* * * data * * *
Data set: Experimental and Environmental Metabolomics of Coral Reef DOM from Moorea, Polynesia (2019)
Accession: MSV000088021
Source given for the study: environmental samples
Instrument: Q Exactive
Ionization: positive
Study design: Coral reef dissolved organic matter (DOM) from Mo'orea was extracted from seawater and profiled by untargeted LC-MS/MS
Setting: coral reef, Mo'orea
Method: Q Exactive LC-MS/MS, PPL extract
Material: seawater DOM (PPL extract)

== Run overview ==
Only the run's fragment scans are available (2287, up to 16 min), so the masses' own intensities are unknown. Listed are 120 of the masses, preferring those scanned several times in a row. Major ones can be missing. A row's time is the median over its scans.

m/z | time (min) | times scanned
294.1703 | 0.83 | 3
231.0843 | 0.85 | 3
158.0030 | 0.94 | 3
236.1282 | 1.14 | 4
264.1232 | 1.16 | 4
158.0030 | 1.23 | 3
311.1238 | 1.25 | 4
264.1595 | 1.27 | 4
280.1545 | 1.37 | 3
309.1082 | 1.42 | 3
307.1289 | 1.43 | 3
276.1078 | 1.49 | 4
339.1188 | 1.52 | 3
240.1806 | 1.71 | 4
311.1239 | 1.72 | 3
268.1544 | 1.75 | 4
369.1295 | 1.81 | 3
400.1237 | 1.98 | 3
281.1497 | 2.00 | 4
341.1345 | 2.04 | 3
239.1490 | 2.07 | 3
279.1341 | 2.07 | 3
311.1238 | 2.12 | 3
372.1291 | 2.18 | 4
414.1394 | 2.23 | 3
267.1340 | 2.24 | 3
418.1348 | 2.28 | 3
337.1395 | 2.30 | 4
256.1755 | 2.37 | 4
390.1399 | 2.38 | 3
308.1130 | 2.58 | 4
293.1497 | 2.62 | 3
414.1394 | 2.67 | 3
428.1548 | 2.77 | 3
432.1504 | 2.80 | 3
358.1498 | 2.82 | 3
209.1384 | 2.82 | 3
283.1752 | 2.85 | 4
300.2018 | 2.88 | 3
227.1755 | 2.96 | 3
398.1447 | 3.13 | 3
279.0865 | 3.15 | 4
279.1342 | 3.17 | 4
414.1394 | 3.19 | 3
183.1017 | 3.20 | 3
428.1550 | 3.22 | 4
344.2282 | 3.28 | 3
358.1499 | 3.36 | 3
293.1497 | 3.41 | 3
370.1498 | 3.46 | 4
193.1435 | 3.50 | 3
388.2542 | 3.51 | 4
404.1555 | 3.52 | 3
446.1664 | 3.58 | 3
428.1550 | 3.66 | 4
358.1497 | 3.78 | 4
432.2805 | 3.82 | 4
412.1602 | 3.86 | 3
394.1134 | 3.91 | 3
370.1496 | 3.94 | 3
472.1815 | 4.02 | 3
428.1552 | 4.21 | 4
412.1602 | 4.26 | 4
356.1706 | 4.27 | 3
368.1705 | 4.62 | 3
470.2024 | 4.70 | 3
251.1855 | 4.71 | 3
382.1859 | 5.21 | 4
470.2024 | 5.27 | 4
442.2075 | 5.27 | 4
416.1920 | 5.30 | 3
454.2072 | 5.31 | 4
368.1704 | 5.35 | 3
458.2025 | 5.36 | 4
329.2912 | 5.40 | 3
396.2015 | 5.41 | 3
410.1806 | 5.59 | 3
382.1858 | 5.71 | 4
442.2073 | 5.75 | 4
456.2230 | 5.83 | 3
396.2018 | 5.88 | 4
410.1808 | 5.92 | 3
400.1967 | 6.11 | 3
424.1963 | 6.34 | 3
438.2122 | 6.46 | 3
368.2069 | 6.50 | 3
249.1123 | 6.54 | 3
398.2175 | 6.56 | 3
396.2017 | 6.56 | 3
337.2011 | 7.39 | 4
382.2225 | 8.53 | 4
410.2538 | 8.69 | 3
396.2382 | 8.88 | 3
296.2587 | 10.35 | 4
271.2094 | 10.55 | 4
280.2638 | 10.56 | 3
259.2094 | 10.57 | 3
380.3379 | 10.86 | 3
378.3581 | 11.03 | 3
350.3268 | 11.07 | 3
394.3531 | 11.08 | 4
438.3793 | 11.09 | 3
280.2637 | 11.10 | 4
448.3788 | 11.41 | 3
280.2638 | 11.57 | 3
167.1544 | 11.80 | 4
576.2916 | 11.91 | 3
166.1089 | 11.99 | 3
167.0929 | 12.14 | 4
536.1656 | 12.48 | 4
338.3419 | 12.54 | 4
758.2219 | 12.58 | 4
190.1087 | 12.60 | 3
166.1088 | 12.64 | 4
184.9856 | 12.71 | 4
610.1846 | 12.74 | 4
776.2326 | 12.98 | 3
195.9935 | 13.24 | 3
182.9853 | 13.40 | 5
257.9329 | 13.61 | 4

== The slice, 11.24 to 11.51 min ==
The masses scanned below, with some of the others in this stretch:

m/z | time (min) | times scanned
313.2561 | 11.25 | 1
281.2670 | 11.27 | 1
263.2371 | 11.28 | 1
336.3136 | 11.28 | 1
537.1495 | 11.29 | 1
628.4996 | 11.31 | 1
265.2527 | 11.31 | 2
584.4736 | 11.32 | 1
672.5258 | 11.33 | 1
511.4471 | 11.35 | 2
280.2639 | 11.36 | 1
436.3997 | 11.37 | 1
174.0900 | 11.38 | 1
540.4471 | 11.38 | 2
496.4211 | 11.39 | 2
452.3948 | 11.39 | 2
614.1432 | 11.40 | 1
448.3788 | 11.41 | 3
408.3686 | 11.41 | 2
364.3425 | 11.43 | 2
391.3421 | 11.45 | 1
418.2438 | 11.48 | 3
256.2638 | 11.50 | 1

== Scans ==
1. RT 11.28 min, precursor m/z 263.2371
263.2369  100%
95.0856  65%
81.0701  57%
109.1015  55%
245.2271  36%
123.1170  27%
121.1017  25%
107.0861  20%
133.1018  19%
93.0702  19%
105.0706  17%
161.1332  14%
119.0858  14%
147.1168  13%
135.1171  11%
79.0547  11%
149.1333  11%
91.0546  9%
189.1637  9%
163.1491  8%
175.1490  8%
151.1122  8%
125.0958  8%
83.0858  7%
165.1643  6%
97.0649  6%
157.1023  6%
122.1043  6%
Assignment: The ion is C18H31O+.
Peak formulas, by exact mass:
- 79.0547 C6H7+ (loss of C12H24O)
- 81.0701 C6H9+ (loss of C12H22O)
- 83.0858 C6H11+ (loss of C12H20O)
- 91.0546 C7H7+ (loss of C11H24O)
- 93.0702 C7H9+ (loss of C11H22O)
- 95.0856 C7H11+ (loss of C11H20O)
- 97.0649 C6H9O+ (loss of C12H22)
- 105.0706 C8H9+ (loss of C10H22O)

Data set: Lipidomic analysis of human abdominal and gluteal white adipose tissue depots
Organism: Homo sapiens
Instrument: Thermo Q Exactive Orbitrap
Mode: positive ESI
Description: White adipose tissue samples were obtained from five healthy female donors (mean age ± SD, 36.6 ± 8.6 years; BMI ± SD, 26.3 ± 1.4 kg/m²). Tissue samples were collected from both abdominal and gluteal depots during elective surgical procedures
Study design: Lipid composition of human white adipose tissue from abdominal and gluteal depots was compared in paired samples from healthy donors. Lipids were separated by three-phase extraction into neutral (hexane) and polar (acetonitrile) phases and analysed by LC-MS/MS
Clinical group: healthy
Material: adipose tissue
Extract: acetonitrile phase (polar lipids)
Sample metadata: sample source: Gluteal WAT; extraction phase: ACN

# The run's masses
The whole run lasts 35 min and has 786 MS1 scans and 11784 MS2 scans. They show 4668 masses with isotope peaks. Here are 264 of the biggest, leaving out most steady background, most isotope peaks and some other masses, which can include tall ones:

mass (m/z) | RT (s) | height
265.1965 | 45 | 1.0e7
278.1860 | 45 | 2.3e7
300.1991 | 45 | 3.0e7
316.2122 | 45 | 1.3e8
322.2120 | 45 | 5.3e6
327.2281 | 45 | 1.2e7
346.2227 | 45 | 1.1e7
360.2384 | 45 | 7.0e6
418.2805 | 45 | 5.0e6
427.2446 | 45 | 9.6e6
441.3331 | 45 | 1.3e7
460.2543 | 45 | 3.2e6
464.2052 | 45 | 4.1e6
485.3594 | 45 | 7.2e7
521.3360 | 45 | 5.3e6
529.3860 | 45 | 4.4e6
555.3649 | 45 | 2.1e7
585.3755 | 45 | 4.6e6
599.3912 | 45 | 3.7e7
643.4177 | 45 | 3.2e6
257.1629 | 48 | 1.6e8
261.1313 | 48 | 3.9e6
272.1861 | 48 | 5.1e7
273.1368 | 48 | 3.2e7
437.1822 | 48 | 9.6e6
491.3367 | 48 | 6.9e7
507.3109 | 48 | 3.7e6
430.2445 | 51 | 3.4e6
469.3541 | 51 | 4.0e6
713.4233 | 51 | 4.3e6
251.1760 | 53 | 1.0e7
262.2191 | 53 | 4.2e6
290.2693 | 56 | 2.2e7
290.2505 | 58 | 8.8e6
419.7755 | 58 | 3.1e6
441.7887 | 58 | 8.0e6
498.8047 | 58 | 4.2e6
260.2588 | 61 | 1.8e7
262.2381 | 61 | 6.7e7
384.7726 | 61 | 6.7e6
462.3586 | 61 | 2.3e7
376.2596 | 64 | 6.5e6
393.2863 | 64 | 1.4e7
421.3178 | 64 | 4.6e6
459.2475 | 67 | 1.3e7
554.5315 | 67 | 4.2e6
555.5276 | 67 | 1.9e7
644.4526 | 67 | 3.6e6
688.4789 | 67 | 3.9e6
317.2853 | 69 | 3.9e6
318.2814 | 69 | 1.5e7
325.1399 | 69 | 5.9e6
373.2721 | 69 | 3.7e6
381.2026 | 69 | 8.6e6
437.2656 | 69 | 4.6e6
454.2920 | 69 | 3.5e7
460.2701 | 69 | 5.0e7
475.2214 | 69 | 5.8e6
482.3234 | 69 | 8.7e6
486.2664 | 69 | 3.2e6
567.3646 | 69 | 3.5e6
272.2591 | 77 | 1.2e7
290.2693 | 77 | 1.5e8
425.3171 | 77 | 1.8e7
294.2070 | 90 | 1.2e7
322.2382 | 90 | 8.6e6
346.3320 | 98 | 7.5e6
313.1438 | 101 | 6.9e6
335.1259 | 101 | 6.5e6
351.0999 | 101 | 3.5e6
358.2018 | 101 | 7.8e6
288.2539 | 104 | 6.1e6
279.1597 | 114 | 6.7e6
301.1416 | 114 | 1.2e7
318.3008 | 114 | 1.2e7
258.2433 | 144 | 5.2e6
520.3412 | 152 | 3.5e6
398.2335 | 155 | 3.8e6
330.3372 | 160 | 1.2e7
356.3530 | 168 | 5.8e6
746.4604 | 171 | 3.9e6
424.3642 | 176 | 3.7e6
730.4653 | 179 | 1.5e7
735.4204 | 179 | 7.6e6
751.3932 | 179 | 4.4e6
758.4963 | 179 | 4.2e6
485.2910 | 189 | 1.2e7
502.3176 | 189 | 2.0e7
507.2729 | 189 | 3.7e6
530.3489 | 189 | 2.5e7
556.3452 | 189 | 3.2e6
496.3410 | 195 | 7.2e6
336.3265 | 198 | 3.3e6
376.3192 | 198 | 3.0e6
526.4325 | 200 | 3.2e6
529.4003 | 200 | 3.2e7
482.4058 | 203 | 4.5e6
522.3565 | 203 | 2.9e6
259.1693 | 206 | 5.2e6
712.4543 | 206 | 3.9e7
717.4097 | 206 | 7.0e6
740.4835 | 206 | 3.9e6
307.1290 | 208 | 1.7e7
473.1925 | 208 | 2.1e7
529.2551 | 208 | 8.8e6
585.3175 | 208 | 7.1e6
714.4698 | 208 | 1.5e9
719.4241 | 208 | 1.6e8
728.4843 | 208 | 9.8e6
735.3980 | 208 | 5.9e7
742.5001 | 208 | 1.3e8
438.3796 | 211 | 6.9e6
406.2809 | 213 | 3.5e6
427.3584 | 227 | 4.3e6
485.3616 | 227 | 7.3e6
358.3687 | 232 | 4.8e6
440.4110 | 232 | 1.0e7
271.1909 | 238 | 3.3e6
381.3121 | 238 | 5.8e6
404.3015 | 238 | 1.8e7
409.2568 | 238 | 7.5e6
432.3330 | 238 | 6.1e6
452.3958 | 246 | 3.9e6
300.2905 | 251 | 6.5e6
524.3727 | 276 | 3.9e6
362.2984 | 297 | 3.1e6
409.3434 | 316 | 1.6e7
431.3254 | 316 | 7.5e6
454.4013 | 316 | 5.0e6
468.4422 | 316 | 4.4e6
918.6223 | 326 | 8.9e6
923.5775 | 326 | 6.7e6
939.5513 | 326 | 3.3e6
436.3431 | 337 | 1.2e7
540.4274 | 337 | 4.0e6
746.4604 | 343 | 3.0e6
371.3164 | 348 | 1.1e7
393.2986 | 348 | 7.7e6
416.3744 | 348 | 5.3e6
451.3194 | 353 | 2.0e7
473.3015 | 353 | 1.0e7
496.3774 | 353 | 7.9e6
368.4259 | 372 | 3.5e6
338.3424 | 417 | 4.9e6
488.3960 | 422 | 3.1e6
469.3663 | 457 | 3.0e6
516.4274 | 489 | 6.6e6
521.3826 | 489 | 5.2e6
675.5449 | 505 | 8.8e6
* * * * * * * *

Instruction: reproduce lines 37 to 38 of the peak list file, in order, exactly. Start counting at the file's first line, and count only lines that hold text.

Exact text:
414.1394 | 2.23 | 3
267.1340 | 2.24 | 3